The Argument-Free Marriage by Fawn Weaver–Book Review

Do you feel like you and your spouse argue too much? According to Fawn Weaver, you can have an argument-free marriage. Something she claims she and her husband of 11 years have. She challenges couples to take 28 days to learn how to live without bitter arguments.

I will say that while I believe the information in this book is helpful in avoiding arguments and contains lots of good tips to help your marriage, I still don’t think that it’s possible to never argue. She defines an argument as “an exchange of diverging or opposite views, typically a heated or angry one” (page 18 of the book). We do agree that you are bound to disagree with each other, but you don’t have to argue over disagreements, you can talk it out or use other methods to help solve your disagreements without saying things in anger that you’ll regret later. In one chapter she talks about a disagreement where she took a 6 hour walk to cool down so she didn’t end up having a heated argument with her husband. I don’t know about you, but if I disappeared for 6 hours my husband and I probably would have a bigger argument than if I’d just counted to 10 and stayed. All in all, I would recommend the book for advice on how to argue less or strategies on how to handle disagreements without necessarily hurting each others’ feelings, because I still just don’t believe you can truly have an “argument-free marriage.”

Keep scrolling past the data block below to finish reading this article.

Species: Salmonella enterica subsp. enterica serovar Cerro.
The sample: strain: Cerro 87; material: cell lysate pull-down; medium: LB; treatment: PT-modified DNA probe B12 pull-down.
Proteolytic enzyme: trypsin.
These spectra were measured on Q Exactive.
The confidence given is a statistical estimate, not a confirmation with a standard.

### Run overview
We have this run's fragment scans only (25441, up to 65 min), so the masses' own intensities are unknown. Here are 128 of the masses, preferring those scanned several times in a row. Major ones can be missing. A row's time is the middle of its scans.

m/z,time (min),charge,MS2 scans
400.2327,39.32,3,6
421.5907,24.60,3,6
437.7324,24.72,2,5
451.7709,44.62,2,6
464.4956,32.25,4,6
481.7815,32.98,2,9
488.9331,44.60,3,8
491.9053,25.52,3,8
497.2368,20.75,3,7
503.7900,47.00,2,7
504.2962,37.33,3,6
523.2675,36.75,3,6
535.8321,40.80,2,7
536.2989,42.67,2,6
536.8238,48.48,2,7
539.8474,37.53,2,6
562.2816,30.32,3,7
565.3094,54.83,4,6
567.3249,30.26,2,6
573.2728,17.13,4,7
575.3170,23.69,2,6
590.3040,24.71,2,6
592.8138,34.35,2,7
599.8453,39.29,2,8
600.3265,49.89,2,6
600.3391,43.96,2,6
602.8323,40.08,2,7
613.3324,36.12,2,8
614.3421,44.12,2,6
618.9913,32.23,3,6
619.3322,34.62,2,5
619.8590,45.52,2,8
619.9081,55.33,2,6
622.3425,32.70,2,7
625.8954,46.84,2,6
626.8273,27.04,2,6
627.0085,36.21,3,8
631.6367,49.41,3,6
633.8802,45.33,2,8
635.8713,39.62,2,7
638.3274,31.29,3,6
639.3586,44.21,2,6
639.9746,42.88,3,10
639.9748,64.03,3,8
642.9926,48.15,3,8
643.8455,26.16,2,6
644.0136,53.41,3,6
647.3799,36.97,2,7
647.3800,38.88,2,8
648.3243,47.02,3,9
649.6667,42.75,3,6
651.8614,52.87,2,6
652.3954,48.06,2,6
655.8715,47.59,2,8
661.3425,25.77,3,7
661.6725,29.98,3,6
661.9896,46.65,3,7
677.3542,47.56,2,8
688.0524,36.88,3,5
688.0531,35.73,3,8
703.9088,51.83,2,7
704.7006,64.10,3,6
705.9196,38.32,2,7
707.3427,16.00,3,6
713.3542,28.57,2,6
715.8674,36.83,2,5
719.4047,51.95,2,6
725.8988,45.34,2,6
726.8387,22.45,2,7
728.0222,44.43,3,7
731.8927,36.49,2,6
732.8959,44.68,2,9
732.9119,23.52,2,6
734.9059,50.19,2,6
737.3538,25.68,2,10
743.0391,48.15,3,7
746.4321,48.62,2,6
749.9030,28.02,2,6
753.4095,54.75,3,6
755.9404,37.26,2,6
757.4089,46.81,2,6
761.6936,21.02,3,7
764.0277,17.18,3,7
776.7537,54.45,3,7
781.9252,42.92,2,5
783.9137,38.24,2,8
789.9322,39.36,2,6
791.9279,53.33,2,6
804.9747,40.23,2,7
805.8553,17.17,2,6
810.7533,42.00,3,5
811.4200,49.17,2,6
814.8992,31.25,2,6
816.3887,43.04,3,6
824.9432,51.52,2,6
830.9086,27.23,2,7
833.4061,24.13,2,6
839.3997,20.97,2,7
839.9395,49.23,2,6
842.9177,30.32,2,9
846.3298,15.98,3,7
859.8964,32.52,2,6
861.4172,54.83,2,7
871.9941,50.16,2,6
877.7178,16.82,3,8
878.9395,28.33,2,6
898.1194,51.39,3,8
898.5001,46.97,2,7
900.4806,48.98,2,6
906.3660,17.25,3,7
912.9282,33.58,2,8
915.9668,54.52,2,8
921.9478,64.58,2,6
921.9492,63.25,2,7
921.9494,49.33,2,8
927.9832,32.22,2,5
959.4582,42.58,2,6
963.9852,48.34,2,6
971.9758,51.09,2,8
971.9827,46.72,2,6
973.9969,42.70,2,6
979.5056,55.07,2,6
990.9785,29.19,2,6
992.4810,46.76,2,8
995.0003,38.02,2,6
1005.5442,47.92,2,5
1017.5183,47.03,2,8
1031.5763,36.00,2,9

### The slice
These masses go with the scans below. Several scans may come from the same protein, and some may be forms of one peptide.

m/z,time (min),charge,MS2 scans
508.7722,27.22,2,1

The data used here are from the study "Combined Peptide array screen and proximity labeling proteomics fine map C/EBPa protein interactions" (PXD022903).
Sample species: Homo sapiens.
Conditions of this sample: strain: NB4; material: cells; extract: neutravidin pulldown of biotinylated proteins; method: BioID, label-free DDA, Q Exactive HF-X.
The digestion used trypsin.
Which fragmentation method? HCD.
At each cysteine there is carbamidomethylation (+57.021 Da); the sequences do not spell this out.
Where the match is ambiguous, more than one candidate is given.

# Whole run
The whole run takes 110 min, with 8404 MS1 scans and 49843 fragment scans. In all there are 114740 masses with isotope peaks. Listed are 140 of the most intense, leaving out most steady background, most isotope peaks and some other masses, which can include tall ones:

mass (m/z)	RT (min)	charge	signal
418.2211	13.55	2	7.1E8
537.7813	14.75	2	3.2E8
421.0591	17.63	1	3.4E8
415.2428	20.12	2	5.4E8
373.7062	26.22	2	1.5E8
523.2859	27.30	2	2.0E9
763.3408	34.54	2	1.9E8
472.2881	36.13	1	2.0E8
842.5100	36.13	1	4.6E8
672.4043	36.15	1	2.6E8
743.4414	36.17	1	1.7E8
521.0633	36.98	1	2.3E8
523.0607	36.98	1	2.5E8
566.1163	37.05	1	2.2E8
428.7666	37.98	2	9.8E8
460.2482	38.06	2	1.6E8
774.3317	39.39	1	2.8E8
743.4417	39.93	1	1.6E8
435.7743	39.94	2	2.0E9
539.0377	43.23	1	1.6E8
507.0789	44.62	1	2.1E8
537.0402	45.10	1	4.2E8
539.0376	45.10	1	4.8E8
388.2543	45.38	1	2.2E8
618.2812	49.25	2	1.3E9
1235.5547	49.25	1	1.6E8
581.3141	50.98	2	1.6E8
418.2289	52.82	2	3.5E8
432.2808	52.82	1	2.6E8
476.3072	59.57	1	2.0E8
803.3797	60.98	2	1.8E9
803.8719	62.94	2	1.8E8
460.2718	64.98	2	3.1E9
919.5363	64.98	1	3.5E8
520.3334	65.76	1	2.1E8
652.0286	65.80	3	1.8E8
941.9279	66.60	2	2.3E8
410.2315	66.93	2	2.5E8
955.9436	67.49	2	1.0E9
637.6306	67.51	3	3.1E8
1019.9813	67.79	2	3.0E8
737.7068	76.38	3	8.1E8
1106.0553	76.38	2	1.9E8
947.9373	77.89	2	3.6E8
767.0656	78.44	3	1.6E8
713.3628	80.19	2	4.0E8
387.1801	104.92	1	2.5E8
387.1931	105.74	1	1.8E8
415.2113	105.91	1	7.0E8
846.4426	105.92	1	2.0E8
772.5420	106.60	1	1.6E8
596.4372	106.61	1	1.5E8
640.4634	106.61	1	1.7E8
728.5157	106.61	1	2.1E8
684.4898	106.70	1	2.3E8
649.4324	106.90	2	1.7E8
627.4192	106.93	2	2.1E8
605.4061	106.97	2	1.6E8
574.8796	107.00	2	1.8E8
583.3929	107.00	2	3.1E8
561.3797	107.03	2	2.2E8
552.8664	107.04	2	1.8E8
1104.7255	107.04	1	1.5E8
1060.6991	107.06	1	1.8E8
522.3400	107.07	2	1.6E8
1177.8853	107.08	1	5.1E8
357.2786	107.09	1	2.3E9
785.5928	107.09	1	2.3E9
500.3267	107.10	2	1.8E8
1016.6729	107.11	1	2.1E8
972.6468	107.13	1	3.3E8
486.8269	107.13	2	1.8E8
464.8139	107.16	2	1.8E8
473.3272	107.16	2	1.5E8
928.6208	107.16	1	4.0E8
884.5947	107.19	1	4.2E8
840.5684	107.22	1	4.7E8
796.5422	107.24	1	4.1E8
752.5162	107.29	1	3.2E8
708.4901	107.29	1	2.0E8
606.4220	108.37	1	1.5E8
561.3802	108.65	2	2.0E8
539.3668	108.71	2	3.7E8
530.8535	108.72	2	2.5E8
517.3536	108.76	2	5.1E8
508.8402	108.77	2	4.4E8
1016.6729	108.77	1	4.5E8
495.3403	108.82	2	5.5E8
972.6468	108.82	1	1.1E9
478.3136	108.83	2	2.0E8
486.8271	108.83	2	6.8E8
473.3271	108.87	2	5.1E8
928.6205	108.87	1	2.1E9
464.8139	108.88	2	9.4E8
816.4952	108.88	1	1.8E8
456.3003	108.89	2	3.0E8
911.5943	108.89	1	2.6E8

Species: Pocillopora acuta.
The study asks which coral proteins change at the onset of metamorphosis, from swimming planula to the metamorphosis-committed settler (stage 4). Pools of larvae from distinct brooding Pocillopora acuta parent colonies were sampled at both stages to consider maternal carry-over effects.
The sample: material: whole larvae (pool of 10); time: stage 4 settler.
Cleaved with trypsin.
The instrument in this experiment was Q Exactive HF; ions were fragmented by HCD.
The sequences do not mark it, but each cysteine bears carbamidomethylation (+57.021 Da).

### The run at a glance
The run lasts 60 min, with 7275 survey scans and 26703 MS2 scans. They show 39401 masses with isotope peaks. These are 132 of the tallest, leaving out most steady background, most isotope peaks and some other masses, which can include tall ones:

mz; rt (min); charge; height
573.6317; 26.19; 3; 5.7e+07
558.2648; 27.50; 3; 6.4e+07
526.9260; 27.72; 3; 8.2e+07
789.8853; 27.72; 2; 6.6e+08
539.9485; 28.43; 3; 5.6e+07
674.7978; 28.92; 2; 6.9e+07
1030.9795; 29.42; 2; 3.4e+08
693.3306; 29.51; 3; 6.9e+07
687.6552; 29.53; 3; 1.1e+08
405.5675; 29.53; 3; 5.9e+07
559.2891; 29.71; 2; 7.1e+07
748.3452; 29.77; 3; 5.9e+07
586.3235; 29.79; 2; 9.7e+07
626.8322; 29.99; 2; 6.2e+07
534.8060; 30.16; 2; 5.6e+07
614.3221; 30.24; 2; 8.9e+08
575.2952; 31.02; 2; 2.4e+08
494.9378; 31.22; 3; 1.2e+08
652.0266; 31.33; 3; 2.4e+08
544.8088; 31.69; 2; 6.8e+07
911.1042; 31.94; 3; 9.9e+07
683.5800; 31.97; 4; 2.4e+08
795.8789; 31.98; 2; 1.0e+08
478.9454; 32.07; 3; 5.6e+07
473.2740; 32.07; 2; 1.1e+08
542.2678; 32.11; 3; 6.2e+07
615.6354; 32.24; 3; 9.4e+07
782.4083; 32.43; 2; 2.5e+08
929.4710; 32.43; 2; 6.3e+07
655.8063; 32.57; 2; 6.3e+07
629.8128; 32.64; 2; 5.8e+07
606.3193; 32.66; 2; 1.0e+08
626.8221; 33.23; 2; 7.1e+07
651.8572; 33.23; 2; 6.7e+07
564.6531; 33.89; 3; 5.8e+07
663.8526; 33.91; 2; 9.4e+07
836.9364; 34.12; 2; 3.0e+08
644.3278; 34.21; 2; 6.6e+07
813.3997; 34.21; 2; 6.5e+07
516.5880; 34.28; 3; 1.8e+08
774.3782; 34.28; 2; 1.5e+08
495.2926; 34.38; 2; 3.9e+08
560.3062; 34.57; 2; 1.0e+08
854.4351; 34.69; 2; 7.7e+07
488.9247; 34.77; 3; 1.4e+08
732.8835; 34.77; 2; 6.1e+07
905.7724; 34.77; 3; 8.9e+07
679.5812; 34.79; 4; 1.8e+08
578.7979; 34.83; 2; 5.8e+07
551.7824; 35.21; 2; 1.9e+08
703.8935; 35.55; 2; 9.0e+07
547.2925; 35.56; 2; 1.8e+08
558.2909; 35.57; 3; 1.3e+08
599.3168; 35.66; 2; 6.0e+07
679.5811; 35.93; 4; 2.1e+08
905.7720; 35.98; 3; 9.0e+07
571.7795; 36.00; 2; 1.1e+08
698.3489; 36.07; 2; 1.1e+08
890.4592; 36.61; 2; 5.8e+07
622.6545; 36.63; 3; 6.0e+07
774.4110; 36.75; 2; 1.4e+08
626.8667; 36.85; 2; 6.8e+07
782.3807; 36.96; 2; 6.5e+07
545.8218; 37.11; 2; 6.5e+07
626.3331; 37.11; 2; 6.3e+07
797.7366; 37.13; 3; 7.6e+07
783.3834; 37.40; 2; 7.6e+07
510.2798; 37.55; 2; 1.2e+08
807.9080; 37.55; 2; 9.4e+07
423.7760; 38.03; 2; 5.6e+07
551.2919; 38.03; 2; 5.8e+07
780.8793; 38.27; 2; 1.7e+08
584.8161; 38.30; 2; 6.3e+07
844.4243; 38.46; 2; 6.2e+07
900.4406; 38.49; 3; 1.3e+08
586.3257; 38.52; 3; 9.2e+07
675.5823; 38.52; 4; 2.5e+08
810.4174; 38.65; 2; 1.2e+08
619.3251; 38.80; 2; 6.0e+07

**Disclaimer: I’m not advocating having vicious arguments, or saying things to hurt your spouse. I believe that we should take these strategies and attempt to avoid arguments and discuss disagreements in a calm manner without anger as much as possible. I just don’t think you can always avoid arguments. It’s human nature and it’s something that is bound to happen.

** I received this book free from the publisher through the BookLook Bloggers <> book review bloggers program. I was not required to write a positive review. The opinions I have expressed are my own. I am disclosing this in accordance with the Federal Trade Commission’s 16 CFR, Part 255 <> : “Guides Concerning the Use of Endorsements and Testimonials in Advertising.


Leave a Reply

Fill in your details below or click an icon to log in: Logo

You are commenting using your account. Log Out /  Change )

Google+ photo

You are commenting using your Google+ account. Log Out /  Change )

Twitter picture

You are commenting using your Twitter account. Log Out /  Change )

Facebook photo

You are commenting using your Facebook account. Log Out /  Change )


Connecting to %s